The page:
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Comment Dated Aug 2, 2007


There is not, nor will there ever be, a shortage of energy. The universe is made of it. The only shortage lies in access to it, which is achieved through human ingenuity and advancing knowledge, and translates into better living in the form of abundant food and other resources, longer and healthier lives, and greater opportunities for richness and variety in all their forms. A good indicator of the general quality of life of a culture is the energy used per capitum. But exploiting scarcity his always provided a means for a few to enrich and empower themselves at the expense of the many, and it is not uncommon to find artificial scarcities being invented and maintained when Nature refuses to cooperate.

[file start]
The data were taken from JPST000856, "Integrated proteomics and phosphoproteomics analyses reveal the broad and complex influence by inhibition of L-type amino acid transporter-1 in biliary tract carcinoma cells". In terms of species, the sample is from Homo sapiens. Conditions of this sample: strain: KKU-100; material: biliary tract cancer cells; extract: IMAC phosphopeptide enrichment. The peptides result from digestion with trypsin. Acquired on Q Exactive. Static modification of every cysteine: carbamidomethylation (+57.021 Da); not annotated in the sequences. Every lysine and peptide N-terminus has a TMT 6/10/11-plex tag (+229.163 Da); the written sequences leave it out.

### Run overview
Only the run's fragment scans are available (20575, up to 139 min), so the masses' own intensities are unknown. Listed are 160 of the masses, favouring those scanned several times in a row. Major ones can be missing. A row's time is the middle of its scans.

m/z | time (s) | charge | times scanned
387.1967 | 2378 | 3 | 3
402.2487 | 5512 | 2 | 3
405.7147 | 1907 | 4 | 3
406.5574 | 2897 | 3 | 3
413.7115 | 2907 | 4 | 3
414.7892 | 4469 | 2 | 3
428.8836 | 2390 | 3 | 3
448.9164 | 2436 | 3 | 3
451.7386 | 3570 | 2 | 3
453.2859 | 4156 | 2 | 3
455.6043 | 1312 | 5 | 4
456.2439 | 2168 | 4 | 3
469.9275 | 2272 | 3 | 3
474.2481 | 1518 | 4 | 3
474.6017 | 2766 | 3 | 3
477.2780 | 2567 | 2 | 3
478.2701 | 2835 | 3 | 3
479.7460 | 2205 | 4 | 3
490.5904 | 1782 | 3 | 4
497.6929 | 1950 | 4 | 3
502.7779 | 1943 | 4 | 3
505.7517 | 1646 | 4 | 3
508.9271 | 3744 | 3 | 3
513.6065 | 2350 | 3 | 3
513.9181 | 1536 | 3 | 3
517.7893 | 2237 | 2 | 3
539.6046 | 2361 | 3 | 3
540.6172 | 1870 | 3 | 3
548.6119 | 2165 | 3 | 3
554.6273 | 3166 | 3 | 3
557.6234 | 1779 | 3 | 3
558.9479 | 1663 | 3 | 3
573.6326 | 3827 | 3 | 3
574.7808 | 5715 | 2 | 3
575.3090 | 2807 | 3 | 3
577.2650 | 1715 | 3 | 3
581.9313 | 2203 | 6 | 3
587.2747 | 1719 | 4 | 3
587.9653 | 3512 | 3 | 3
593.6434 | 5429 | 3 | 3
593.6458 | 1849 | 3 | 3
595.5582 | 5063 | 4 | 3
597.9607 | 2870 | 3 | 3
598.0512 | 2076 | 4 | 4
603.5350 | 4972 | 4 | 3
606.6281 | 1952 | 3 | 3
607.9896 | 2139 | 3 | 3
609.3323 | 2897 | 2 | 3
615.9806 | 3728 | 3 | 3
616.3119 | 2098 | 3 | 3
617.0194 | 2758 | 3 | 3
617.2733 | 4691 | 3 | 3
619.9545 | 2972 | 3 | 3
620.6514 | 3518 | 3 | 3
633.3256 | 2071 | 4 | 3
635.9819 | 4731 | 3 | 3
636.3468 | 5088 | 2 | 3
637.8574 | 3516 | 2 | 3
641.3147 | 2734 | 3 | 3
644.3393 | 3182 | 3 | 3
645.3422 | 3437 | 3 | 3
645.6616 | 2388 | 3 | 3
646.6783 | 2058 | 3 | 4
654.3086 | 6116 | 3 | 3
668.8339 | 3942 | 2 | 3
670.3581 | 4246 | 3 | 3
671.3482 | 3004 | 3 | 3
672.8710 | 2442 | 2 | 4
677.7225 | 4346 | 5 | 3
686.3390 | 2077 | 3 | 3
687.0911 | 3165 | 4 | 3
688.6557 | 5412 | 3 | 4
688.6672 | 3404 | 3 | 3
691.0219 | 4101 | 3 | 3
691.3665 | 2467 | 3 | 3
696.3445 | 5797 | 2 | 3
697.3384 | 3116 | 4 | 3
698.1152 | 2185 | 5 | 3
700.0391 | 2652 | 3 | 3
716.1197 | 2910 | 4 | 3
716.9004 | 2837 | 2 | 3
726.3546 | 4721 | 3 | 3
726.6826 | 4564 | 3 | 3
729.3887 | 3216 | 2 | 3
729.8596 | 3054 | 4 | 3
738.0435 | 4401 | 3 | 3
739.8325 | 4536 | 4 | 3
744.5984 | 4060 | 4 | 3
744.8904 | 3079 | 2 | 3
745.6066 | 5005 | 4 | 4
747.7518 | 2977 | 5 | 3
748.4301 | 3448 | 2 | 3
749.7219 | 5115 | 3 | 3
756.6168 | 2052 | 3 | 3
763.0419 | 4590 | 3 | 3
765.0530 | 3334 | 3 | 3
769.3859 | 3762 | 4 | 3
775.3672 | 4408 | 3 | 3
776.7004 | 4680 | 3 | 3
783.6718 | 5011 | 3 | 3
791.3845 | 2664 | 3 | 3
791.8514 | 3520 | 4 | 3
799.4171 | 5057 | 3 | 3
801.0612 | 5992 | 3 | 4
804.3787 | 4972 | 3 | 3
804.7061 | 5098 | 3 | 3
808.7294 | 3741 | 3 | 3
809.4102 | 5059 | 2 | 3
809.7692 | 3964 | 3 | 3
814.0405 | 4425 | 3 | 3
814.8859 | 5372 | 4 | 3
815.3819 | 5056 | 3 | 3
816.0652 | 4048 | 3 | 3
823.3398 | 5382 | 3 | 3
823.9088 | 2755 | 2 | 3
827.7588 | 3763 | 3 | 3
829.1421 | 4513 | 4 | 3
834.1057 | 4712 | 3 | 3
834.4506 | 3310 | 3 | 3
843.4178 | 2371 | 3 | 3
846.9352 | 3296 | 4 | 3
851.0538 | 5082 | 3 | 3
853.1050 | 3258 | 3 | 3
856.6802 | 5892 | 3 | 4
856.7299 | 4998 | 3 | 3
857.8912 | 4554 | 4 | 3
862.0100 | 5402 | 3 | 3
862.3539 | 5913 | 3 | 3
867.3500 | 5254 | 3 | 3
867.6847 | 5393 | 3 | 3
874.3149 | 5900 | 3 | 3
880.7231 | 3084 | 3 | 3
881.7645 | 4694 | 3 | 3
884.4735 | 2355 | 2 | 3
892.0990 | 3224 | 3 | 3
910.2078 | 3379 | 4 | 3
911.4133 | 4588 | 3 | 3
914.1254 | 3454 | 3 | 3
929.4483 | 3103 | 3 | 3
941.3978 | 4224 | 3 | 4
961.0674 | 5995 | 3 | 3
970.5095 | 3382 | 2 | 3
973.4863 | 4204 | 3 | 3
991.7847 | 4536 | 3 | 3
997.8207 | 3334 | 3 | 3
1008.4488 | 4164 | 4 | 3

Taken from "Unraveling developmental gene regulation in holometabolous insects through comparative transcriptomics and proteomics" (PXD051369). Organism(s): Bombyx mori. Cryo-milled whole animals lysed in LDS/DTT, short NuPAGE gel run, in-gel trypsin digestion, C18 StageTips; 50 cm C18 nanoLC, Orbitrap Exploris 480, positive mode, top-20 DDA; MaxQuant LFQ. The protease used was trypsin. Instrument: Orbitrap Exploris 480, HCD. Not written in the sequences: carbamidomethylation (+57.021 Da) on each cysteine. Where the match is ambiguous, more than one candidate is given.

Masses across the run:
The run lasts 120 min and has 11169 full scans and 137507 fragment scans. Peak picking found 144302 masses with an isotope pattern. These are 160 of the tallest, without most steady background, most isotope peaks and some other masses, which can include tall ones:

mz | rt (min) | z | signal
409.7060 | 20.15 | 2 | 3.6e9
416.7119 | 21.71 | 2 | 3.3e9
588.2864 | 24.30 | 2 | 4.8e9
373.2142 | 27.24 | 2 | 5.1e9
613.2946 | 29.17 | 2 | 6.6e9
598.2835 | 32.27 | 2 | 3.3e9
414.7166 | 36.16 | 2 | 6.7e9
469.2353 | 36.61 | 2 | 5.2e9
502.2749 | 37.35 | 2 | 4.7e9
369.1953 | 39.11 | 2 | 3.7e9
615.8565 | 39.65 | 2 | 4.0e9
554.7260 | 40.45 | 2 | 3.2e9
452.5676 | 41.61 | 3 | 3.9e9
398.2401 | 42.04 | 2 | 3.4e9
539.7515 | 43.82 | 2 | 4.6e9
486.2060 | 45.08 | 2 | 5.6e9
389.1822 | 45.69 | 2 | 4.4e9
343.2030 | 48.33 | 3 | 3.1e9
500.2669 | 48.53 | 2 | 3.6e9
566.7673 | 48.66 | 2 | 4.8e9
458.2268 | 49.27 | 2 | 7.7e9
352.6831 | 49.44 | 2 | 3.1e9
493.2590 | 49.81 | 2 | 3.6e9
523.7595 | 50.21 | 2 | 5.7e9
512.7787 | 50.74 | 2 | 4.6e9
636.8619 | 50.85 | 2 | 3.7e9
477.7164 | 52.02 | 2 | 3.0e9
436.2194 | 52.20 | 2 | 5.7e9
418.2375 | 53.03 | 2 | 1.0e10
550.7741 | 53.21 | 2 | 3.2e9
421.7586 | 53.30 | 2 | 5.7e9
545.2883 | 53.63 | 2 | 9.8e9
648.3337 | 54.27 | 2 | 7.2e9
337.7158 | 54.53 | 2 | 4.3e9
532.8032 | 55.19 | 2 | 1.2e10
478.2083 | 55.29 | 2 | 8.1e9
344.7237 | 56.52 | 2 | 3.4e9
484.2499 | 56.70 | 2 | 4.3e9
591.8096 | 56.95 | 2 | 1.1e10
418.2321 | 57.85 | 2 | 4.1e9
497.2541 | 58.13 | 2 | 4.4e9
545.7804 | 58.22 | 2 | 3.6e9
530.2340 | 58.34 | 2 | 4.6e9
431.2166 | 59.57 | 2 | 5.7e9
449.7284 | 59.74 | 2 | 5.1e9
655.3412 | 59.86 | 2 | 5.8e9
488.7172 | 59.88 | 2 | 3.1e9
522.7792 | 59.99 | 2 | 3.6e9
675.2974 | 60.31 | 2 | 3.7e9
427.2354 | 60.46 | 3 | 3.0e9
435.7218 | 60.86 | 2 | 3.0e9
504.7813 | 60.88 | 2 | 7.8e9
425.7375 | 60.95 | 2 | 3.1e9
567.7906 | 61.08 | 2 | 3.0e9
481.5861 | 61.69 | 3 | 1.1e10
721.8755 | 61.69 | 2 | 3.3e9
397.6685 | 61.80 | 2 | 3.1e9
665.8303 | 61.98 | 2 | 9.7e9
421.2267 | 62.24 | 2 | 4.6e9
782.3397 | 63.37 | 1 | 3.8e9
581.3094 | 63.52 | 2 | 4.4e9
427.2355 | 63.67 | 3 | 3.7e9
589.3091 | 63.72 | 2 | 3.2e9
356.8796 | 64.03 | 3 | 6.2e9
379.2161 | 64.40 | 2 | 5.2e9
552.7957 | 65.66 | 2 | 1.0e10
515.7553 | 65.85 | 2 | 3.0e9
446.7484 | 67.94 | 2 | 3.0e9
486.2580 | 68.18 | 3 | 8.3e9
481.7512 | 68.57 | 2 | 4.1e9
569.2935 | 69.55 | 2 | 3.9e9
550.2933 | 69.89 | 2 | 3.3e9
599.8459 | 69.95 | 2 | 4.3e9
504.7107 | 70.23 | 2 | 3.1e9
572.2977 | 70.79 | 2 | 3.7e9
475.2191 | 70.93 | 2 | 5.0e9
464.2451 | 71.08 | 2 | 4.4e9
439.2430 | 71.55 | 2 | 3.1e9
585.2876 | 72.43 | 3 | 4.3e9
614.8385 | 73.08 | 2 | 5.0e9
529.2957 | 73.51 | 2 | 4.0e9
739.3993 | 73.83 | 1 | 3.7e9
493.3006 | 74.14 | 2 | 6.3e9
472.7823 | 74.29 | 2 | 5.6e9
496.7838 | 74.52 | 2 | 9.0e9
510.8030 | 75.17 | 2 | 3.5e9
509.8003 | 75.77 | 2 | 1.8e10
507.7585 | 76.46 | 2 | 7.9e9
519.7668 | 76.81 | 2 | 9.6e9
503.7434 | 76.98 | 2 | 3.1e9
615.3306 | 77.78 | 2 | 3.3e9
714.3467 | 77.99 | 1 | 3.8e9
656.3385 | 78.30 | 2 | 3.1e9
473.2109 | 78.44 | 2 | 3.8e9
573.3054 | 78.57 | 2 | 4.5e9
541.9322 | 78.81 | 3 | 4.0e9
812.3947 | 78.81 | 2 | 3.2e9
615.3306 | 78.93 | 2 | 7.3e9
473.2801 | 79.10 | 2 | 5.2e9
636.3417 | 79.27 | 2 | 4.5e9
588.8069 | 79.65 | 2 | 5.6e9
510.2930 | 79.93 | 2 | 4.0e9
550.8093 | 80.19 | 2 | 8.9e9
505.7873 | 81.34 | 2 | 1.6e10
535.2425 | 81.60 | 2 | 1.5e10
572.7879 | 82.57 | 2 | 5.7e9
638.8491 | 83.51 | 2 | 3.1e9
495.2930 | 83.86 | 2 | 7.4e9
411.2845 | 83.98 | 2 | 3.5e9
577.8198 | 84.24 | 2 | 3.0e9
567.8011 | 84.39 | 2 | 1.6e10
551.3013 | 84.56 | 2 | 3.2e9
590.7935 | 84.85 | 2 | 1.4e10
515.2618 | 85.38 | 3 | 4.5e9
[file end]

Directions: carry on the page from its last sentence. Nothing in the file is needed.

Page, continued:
The "energy" bill recently consigned into the legislative labyrinth commits $6 billion to paradigm-shifters like more energy-efficient snowmobiles for ski resorts, and subsidies for politically correct "alternative" energy projects that wouldn't survive without such aid, but doesn't increase the nation's energy supply by one drop of gasoline or one watt of electricity. It lifts no bans on oil and gas drilling, and does nothing to ease regulatory impediments to pipelines, transmission lines, refineries, or coal generating plants--let alone nuclear, which is ultimately the only viable way to go. Expanded bureaucratic power over energy and economic decisions is the only kind that it generates. Paul Driessen goes into detail in his piece Climate Ethics on Capitol Hill, posted at Enter Stage Right.

The circus is running the town. But when things seem not to be making sense, the reason often lies in accepting that the aim of the exercise is actually what everyone assumes it should be.